writers tips / writing

Writer’s Tip #20: Write the Book You Want to Read

writers tipsWhen you read your story, does it sound off, maybe you can’t quite put your finger on it, but you know you’ve done something wrong? Sometimes–maybe even lots of times–there are simple fixes. These writer’s tips will come at you once a week, giving you plenty of time to go through your story and make the adjustments.

Today’s tip: Write the book you can’t put down.

This is the most oft-repeated advice. It works. Don’t write the book you think you should, or the book that the market wants. Write the book you’d devour. Make your characters human. Give them foibles, dreams, plans. Let them grow throughout the story until they’re you’re readers’ friend by the end. Make the plot tricky, unpredictable. Make the settings exciting with the details that make you want to buy a ticket and go visit.

Does this sound difficult? If you take your writing slowly, in pieces, this all comes easily.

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5 thoughts on “Writer’s Tip #20: Write the Book You Want to Read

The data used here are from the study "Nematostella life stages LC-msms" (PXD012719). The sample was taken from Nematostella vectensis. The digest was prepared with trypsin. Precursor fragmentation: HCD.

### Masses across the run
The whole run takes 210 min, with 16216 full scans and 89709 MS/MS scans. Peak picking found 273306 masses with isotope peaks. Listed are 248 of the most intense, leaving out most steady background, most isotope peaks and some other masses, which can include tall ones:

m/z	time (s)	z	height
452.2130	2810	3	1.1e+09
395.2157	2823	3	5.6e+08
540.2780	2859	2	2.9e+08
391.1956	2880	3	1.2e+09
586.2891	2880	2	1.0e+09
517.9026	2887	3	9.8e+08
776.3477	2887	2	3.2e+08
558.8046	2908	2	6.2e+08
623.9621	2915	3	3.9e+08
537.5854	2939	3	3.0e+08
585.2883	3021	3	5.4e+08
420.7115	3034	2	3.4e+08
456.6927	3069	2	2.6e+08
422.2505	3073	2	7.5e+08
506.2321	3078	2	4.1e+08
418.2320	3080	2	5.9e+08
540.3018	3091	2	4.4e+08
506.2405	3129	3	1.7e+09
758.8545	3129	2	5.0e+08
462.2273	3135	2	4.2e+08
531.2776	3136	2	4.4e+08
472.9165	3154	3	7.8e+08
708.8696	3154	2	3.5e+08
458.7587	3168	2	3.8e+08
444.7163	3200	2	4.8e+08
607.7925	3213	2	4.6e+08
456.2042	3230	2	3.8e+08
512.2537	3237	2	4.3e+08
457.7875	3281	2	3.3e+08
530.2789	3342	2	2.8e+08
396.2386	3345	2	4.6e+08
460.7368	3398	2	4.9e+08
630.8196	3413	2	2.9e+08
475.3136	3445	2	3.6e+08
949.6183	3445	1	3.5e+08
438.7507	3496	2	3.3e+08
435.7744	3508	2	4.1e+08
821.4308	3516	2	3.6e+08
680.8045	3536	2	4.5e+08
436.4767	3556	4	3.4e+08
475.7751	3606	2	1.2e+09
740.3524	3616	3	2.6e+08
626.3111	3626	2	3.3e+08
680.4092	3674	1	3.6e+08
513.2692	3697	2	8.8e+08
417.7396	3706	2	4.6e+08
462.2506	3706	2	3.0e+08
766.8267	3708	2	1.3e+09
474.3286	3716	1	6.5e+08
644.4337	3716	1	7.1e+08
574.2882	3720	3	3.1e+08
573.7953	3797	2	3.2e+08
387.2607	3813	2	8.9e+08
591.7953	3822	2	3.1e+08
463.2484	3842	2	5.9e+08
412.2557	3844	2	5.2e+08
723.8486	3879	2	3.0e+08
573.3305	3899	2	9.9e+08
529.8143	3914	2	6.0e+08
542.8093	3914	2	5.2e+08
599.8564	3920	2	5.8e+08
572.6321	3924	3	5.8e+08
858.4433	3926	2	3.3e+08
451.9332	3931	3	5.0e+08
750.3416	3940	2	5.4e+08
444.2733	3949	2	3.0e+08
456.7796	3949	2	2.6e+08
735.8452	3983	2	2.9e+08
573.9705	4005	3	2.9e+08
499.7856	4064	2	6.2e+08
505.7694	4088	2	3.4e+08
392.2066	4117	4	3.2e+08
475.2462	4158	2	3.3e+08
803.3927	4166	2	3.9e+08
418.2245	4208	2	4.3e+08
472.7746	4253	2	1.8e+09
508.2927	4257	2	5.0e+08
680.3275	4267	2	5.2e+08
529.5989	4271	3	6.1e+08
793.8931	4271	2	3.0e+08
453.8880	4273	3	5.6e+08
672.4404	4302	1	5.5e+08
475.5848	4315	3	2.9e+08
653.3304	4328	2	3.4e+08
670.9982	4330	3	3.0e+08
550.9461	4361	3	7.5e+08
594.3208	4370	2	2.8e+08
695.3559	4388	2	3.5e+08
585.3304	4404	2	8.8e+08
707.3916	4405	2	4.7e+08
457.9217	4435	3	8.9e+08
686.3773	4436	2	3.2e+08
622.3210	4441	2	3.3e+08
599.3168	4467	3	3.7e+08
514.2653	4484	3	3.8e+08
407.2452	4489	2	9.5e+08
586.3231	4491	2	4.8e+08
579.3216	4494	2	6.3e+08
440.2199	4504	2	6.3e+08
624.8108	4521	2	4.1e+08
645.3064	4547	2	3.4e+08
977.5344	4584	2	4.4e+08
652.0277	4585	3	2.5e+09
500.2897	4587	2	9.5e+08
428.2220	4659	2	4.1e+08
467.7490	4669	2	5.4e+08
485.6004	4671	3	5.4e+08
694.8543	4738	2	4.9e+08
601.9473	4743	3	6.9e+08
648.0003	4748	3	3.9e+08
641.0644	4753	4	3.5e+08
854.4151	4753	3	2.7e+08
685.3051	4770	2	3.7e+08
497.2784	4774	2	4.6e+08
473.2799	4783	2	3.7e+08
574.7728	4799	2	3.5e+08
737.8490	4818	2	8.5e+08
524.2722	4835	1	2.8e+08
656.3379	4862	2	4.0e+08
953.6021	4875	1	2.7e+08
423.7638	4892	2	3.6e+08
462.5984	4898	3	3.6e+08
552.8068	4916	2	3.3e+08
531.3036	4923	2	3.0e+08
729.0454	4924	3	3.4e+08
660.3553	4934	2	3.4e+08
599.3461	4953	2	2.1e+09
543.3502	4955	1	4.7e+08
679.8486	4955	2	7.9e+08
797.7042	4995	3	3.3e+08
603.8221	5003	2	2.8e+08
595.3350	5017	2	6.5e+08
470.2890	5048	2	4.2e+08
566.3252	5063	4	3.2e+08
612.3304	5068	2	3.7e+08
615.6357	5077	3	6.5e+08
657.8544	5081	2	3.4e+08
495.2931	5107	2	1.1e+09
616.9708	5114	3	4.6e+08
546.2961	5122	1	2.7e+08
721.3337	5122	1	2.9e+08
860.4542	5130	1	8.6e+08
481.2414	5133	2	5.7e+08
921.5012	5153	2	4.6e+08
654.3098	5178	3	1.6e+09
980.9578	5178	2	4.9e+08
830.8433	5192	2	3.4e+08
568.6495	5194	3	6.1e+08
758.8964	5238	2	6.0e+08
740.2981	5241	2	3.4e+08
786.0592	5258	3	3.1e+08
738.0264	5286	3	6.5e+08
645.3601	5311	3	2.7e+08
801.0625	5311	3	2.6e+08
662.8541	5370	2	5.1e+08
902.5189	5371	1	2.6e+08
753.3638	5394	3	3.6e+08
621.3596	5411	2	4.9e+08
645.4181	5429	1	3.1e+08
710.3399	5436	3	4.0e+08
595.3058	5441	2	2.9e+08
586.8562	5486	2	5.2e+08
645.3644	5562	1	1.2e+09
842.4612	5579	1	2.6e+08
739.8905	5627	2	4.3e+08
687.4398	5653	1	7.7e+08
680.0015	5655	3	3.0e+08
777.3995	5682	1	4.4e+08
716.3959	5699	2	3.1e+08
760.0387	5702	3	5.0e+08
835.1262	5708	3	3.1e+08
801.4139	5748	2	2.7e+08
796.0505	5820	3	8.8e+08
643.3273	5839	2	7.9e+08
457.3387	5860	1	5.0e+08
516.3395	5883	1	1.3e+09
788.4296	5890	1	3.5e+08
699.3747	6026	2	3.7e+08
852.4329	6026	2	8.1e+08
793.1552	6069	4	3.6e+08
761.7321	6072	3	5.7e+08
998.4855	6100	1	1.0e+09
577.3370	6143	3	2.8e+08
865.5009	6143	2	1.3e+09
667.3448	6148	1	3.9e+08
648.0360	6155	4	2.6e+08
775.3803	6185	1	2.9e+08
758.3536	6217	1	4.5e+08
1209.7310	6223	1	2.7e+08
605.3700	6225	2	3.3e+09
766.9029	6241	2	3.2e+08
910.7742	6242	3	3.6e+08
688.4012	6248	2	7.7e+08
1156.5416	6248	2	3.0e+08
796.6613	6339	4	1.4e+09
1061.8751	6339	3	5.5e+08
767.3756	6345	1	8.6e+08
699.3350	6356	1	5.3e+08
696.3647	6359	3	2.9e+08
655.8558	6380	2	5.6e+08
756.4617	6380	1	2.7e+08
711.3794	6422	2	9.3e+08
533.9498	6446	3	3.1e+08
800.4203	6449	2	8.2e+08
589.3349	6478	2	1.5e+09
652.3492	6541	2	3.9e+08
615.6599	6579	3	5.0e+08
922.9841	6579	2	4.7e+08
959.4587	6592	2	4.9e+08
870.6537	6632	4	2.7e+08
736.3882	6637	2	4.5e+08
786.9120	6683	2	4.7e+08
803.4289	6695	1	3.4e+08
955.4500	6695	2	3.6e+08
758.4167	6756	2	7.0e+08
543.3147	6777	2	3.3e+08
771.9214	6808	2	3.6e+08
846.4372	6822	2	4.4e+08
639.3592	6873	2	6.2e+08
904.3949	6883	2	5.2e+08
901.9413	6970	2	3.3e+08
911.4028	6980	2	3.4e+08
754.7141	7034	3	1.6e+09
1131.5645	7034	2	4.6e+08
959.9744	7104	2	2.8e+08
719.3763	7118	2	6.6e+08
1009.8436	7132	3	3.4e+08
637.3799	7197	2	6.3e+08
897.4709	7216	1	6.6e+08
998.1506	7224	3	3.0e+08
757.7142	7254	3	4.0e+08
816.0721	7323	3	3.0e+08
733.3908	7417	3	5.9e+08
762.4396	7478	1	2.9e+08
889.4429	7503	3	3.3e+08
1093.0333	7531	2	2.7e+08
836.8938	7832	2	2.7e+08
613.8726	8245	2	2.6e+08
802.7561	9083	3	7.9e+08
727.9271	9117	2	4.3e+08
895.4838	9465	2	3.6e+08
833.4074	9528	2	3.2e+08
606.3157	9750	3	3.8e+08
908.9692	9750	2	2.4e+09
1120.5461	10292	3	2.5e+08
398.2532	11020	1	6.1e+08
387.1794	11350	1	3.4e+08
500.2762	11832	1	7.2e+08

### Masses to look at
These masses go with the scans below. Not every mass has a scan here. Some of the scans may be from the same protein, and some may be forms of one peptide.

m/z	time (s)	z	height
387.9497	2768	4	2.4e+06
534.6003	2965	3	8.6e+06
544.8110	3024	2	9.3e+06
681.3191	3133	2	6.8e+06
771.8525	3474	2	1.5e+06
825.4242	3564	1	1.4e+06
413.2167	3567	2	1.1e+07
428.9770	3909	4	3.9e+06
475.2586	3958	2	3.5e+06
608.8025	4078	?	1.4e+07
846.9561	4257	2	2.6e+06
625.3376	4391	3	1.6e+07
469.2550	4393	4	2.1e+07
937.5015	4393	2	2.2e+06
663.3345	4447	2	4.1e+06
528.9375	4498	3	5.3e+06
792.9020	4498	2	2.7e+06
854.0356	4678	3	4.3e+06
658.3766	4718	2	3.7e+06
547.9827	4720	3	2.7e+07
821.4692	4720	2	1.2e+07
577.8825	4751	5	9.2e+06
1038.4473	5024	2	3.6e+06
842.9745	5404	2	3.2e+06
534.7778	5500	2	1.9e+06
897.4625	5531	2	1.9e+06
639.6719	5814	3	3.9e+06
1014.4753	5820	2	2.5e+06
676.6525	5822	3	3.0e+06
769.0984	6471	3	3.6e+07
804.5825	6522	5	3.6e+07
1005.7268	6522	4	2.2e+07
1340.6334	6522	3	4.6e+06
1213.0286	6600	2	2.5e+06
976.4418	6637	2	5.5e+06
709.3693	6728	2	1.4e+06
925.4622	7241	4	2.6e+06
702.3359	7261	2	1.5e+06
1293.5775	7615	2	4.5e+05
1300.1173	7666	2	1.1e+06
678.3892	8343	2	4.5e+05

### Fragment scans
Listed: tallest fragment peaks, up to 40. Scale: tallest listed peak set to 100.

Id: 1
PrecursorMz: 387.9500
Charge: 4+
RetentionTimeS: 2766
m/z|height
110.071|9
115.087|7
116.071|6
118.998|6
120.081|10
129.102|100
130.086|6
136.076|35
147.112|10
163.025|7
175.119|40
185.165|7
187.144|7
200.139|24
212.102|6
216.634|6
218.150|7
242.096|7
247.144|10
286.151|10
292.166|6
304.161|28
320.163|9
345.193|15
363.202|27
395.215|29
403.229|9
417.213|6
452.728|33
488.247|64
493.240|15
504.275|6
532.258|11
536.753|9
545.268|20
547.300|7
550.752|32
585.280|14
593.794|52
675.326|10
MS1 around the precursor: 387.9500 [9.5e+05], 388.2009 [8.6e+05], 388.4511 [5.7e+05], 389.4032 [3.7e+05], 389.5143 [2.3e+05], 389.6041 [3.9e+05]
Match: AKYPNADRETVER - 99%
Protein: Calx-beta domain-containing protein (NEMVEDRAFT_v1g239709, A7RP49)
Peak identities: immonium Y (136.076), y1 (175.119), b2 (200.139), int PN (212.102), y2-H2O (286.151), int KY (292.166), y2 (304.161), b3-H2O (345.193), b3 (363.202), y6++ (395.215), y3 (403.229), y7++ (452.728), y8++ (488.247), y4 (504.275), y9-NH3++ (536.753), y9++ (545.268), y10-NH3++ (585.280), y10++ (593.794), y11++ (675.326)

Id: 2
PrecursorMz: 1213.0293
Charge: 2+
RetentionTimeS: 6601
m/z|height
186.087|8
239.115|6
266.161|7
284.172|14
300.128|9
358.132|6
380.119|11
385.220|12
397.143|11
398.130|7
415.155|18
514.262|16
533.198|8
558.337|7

1. This is a good piece of insight. I think writers often get lost in their language or what they think should be happening that they don’t pay attention to what is happening.
    Hopefully it’s something a writer can catch, but more often than not we see (as readers) where the writer got ‘scared’ of how to get to a point or a climax and started veering off course.


    • Yes, writers do get lost in what they’re saying at times, which is why I wanted to remind all of us–myself included–if you get lost, go back to your core. There, you’ll find the right words. Thanks for visiting. Come back often. You have some interesting posts of your own on your blog.


  2. I have never had a book stall out on me and the reason is a point you brought up in your last post: knowing my characters. All of my protagonists (and antagonists for that matter) have a bias for action? They would never have a problem that would throw cause them to throw their hands into the air and say Uncle. So I sit back and think about my character if I’m stuck. What would they do? If I know them, it unsticks me.


  3. I couldn’t agree with you more. My mom once asked why I’m writing the book I am because it’s not what is popular right now. I told her I want to write books that I love, that I have passion for. If I ever feel like the story is going nowhere and I lost that passion, I start over even if it may be more “marketable”. I’m writing a book I’ve been wanting to read for a long time now, one that can help so many people who are suffering and feel alone. That’s what keeps me going.


  4. Pingback: Writer's Tip #20: Write the Book You Want to Read « Word Dreams… | All About Books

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